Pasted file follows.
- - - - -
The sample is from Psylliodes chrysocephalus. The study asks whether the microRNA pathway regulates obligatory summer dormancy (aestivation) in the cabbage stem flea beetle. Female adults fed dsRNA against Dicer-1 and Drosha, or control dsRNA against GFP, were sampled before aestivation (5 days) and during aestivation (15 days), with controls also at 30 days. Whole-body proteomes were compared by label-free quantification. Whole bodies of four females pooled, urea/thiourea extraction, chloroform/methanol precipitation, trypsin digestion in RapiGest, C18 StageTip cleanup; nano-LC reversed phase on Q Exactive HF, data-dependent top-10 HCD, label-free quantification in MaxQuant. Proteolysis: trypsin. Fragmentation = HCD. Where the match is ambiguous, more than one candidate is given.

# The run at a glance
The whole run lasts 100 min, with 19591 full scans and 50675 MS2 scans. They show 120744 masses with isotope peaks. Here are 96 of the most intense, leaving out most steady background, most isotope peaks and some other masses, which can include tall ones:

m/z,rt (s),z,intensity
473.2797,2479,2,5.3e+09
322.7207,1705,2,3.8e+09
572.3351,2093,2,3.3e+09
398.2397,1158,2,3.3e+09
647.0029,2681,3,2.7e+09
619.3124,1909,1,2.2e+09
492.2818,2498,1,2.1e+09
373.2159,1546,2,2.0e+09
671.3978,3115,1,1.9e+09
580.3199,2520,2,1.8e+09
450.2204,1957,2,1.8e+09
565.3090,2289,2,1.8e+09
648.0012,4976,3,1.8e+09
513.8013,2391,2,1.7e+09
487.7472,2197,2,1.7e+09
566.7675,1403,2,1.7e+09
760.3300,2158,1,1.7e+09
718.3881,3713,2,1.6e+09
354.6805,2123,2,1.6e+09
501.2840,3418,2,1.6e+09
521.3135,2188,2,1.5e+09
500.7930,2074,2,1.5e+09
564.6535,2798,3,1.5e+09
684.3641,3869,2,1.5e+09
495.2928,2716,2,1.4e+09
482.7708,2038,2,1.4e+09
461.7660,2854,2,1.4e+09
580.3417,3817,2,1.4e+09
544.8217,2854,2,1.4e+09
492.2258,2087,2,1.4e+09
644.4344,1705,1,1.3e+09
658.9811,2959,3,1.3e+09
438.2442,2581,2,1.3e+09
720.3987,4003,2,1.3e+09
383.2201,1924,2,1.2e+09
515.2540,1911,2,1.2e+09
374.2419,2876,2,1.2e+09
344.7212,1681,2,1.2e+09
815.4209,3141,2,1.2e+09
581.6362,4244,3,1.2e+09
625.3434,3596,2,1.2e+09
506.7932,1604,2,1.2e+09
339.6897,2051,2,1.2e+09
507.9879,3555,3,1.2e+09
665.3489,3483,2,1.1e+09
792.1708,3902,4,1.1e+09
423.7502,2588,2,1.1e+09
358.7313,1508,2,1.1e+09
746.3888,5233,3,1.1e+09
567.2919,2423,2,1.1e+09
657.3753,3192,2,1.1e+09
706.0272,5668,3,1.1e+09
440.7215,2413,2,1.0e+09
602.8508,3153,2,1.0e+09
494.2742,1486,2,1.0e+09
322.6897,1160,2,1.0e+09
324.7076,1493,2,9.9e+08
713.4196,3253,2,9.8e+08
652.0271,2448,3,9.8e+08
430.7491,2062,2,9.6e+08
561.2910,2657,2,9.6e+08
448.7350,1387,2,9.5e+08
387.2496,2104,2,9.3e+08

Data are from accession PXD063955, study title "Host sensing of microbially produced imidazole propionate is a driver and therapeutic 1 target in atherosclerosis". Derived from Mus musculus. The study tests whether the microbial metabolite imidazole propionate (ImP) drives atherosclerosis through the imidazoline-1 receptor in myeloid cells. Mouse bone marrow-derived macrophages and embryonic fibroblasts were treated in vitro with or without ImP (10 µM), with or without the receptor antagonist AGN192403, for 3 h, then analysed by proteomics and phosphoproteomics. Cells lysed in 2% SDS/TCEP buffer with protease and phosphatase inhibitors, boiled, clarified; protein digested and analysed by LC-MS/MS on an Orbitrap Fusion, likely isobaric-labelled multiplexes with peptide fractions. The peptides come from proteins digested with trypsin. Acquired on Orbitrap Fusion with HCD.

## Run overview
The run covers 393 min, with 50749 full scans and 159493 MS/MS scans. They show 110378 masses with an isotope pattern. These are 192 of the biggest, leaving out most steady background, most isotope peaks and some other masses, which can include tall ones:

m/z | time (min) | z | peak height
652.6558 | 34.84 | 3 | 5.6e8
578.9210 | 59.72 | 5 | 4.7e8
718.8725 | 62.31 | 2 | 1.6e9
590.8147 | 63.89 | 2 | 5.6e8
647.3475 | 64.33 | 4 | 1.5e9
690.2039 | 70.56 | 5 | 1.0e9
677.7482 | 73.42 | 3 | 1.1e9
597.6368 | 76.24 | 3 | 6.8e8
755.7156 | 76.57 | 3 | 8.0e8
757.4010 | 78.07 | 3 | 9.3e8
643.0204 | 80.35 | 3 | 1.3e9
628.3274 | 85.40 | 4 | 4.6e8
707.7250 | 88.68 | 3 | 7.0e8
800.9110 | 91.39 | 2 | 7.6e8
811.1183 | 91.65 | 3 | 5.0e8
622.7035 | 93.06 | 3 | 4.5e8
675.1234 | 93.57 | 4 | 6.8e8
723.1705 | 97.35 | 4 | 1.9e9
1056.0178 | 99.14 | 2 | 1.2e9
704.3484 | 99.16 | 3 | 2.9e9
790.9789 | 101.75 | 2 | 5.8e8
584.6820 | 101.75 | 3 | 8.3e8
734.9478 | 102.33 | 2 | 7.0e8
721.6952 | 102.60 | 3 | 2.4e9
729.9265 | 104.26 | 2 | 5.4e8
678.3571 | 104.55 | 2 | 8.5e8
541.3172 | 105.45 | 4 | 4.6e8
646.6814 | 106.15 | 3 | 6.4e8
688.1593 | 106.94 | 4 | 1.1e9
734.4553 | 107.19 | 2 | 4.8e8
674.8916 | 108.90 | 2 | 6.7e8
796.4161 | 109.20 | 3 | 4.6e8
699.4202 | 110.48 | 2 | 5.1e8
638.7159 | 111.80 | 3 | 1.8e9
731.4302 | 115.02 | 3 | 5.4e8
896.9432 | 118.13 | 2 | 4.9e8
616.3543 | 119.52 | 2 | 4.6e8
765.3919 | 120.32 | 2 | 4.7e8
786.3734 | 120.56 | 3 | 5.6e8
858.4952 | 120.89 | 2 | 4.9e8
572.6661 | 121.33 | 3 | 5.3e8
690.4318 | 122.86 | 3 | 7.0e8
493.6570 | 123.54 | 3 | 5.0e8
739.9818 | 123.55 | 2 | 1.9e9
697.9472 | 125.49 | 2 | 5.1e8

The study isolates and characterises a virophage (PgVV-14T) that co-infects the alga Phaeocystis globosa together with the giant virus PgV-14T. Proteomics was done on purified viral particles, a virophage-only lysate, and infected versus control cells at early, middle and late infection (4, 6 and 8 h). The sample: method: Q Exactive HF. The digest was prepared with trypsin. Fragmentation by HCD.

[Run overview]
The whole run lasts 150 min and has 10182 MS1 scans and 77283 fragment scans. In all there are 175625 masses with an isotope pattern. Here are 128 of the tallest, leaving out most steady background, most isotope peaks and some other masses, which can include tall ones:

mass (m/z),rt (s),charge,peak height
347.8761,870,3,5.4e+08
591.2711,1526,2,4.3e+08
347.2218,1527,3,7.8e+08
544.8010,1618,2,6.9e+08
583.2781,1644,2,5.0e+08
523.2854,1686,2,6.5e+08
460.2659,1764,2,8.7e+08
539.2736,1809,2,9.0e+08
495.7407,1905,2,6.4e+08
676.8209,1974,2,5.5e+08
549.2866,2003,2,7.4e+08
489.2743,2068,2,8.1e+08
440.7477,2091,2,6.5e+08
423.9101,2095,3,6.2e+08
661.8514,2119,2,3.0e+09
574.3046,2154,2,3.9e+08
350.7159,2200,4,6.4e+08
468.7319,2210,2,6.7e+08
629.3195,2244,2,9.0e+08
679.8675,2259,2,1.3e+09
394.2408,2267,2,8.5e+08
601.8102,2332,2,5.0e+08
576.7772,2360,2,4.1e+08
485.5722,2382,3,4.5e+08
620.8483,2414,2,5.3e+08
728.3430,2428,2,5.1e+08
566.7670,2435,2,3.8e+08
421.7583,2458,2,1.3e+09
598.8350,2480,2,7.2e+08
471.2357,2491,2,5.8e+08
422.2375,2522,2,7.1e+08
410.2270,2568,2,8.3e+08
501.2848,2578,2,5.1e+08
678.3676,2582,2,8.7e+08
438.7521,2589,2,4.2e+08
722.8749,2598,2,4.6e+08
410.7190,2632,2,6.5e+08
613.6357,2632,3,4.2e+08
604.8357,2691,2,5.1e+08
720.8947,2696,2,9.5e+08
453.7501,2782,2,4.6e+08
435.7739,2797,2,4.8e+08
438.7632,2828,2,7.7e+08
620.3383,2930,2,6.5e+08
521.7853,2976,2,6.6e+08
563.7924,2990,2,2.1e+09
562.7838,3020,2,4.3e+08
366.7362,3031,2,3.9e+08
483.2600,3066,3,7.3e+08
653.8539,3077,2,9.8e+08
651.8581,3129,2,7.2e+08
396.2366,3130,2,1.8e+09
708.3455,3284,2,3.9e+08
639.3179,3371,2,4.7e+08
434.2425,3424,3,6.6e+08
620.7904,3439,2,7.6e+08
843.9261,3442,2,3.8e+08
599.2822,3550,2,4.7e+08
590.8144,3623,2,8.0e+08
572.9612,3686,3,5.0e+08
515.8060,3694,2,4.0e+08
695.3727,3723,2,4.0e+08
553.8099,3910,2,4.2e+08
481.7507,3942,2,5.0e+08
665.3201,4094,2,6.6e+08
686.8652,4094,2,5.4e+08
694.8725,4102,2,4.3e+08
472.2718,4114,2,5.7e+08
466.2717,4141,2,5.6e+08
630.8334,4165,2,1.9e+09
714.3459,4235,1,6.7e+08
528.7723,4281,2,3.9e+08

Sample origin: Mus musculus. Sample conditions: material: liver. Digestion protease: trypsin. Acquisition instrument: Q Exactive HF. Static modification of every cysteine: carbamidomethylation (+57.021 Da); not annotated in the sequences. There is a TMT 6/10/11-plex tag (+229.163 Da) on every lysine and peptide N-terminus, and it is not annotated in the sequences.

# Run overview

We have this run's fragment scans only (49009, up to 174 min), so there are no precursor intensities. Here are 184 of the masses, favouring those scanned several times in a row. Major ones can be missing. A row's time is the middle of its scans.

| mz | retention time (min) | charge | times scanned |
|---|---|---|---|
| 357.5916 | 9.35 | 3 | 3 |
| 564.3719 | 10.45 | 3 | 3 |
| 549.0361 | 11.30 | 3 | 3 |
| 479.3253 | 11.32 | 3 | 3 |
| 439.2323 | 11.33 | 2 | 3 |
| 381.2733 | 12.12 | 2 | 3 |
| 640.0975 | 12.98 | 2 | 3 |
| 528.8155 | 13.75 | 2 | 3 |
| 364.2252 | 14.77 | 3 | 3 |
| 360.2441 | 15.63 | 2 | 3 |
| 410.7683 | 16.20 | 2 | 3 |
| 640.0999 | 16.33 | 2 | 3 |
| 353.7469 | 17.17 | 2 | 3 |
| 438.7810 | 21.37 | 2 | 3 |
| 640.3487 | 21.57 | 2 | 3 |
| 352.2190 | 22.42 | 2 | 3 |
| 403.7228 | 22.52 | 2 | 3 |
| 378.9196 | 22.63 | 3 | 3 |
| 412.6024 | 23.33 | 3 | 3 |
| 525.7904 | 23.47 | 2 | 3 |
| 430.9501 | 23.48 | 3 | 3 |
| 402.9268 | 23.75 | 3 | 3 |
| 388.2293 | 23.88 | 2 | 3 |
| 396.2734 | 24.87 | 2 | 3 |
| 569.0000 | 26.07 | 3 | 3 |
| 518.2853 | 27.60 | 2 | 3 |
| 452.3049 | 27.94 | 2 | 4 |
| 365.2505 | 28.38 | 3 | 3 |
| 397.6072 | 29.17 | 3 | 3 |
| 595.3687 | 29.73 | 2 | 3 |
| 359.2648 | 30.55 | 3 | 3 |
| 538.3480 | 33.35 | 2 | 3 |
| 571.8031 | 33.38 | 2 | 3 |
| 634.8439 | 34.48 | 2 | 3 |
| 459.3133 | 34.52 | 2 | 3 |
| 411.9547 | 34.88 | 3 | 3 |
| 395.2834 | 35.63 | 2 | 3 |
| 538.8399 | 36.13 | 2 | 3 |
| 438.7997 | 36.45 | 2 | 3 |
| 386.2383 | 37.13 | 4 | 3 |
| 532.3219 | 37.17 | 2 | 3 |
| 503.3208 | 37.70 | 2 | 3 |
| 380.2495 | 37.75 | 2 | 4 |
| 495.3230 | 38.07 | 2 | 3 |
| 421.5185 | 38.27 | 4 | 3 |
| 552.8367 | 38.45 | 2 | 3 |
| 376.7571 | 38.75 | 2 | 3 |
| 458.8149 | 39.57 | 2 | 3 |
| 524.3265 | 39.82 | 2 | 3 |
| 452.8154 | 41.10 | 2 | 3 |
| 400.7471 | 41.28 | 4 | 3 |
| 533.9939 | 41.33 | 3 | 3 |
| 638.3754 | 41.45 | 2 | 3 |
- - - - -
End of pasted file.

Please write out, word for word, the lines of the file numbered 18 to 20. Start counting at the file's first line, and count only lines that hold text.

513.8013,2391,2,1.7e+09
487.7472,2197,2,1.7e+09
566.7675,1403,2,1.7e+09